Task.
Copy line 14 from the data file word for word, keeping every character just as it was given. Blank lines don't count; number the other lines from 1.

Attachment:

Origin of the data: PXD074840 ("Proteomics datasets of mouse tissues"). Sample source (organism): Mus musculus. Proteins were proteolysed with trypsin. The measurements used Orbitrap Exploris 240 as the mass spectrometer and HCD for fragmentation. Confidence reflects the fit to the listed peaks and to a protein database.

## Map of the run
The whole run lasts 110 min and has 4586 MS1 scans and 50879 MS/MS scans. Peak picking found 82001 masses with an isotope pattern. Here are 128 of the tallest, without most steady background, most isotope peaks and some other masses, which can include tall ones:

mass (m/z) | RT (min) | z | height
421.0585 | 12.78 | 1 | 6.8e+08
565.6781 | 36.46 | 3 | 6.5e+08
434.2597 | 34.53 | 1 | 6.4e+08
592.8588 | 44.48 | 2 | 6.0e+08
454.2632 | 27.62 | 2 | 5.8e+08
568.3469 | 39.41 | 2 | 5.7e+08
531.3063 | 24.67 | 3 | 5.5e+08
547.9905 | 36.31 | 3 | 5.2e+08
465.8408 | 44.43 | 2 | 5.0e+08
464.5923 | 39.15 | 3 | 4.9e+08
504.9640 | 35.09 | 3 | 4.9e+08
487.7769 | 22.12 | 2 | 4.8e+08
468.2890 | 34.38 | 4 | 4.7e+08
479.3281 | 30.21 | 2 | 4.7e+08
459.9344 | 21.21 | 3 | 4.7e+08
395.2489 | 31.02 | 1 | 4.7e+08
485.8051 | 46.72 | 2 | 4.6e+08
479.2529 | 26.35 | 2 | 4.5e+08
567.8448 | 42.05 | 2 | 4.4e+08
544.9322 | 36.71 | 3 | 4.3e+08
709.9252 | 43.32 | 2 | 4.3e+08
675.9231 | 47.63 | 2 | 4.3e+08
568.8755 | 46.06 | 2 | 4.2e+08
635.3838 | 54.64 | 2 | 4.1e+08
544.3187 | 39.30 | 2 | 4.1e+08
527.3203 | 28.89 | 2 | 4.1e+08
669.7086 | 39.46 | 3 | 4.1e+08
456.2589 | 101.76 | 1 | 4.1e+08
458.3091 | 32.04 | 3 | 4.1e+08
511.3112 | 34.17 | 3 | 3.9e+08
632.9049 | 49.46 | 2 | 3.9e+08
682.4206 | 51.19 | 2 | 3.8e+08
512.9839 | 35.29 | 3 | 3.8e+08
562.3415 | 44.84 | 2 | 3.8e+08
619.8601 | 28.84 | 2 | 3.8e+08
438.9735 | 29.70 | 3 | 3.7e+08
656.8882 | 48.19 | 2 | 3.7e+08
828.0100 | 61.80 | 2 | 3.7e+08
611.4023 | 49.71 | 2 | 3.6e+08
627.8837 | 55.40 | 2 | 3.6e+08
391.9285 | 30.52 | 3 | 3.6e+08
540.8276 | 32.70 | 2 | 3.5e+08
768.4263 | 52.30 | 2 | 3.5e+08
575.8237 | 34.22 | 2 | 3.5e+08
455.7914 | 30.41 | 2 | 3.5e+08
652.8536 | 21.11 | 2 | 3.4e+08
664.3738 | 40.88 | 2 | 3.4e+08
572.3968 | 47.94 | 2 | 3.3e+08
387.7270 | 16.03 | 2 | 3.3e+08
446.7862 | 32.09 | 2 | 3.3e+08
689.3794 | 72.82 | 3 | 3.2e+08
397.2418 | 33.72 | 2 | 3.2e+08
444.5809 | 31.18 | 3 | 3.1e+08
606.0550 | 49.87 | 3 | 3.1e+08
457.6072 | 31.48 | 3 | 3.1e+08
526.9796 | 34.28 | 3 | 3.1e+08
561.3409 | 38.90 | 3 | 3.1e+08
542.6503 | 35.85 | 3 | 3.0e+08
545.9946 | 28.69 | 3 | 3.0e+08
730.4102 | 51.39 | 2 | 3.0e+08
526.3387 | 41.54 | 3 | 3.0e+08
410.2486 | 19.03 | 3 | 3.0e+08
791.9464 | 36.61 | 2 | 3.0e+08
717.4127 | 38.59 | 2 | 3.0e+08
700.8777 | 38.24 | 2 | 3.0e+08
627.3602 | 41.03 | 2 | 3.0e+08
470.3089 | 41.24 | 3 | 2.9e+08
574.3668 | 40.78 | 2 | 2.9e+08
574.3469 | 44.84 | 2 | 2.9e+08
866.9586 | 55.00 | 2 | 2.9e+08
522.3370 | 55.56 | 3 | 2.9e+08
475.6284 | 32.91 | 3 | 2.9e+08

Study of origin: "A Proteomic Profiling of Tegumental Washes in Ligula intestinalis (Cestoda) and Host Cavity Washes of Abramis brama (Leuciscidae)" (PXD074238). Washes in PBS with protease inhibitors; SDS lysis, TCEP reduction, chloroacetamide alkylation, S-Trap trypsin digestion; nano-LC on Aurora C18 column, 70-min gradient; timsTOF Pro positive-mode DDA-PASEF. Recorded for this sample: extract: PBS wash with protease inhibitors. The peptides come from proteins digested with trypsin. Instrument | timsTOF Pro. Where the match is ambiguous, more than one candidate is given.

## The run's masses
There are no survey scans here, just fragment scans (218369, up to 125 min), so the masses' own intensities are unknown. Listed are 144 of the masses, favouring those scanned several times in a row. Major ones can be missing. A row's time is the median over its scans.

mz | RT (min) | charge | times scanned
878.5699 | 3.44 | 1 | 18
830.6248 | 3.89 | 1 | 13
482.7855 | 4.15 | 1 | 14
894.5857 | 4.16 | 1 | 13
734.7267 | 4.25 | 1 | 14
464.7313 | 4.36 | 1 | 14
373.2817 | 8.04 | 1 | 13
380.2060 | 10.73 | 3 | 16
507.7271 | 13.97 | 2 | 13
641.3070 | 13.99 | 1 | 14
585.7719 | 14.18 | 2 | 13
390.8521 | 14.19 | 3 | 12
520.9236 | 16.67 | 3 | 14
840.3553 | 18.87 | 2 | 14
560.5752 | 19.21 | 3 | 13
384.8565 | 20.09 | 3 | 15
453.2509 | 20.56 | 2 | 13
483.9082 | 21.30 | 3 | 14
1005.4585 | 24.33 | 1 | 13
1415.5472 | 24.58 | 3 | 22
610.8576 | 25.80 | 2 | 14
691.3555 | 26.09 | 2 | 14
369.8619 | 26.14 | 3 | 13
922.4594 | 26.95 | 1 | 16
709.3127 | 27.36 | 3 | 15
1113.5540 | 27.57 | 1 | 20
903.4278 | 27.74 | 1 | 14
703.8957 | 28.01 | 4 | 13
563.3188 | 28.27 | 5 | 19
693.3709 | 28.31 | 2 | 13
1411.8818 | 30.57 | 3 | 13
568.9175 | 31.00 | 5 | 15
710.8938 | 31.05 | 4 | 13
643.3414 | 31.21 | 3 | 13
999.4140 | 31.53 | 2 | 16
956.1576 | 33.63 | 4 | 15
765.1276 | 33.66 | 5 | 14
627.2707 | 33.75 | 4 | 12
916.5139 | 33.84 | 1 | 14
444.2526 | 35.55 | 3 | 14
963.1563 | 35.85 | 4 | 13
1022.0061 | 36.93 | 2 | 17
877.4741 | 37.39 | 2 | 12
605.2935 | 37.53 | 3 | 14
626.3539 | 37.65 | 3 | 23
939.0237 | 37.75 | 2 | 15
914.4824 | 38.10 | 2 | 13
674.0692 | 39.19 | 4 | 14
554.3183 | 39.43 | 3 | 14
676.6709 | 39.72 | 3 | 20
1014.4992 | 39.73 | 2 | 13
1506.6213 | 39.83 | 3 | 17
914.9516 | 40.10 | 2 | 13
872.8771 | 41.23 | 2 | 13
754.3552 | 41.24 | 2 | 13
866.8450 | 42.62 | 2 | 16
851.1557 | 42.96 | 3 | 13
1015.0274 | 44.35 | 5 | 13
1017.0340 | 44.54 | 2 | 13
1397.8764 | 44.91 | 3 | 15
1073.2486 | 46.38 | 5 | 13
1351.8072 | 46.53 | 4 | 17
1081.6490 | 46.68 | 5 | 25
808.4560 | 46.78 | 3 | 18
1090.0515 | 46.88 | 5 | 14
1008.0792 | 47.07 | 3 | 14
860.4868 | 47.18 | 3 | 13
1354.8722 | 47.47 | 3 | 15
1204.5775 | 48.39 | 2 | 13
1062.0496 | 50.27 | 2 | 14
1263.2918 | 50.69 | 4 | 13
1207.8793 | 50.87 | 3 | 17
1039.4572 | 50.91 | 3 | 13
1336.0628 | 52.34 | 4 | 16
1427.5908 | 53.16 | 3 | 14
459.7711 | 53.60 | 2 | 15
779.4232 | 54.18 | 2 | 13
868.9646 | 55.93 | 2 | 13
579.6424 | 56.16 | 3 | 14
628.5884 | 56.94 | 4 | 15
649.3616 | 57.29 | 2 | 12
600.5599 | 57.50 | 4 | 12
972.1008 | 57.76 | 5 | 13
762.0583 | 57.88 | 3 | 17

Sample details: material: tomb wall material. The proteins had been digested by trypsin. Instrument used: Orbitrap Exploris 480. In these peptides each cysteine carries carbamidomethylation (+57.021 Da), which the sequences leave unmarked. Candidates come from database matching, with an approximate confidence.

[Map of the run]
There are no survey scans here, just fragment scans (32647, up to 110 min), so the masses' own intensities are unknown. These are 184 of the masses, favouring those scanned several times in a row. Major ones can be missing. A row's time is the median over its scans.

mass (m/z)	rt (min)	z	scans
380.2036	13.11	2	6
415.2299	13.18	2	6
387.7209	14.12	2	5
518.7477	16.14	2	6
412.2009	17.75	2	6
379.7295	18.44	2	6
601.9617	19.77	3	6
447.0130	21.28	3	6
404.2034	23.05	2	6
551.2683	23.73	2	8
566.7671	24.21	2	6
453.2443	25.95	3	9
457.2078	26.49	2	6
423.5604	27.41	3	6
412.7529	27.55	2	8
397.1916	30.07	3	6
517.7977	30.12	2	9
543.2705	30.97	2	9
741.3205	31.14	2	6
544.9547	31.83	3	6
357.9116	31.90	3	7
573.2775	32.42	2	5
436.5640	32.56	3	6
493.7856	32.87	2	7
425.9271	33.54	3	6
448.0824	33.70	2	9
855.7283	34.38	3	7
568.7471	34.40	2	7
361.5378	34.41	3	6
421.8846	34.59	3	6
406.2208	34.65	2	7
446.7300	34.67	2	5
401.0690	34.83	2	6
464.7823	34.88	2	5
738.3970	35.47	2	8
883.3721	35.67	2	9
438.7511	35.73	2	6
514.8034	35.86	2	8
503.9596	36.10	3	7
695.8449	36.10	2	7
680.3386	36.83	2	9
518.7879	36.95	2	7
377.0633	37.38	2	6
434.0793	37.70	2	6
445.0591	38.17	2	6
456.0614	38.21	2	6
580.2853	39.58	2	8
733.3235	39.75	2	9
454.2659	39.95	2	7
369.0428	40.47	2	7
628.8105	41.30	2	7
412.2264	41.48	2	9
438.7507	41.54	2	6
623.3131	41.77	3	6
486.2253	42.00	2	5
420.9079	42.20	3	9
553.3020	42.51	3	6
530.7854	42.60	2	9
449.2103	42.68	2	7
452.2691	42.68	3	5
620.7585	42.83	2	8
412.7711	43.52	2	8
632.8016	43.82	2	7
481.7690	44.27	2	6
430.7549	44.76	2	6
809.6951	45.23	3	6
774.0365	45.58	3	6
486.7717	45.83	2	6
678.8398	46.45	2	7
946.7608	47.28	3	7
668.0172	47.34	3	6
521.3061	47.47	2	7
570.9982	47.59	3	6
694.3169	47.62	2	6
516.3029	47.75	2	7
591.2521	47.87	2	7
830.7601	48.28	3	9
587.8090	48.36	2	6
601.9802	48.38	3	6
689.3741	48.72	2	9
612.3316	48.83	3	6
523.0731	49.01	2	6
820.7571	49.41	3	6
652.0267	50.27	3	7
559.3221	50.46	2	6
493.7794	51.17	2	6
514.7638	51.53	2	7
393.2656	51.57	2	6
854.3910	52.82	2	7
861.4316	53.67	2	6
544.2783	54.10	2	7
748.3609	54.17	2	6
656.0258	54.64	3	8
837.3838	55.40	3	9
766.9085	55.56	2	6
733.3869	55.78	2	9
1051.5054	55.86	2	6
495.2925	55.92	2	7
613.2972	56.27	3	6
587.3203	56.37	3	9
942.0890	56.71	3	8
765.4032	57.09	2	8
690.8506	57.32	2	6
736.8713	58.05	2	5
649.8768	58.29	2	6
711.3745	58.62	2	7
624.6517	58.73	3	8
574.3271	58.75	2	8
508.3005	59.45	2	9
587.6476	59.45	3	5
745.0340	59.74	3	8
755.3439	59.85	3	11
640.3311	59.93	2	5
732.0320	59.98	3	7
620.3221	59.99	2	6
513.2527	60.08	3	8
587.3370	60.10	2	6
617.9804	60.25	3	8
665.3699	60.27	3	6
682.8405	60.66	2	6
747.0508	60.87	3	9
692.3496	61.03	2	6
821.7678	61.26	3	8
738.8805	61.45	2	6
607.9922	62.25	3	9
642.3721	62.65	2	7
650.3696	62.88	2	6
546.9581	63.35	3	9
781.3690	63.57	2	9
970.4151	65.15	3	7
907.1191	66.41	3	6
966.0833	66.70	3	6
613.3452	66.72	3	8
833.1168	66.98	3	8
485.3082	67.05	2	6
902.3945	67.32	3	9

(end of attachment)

464.5923 | 39.15 | 3 | 4.9e+08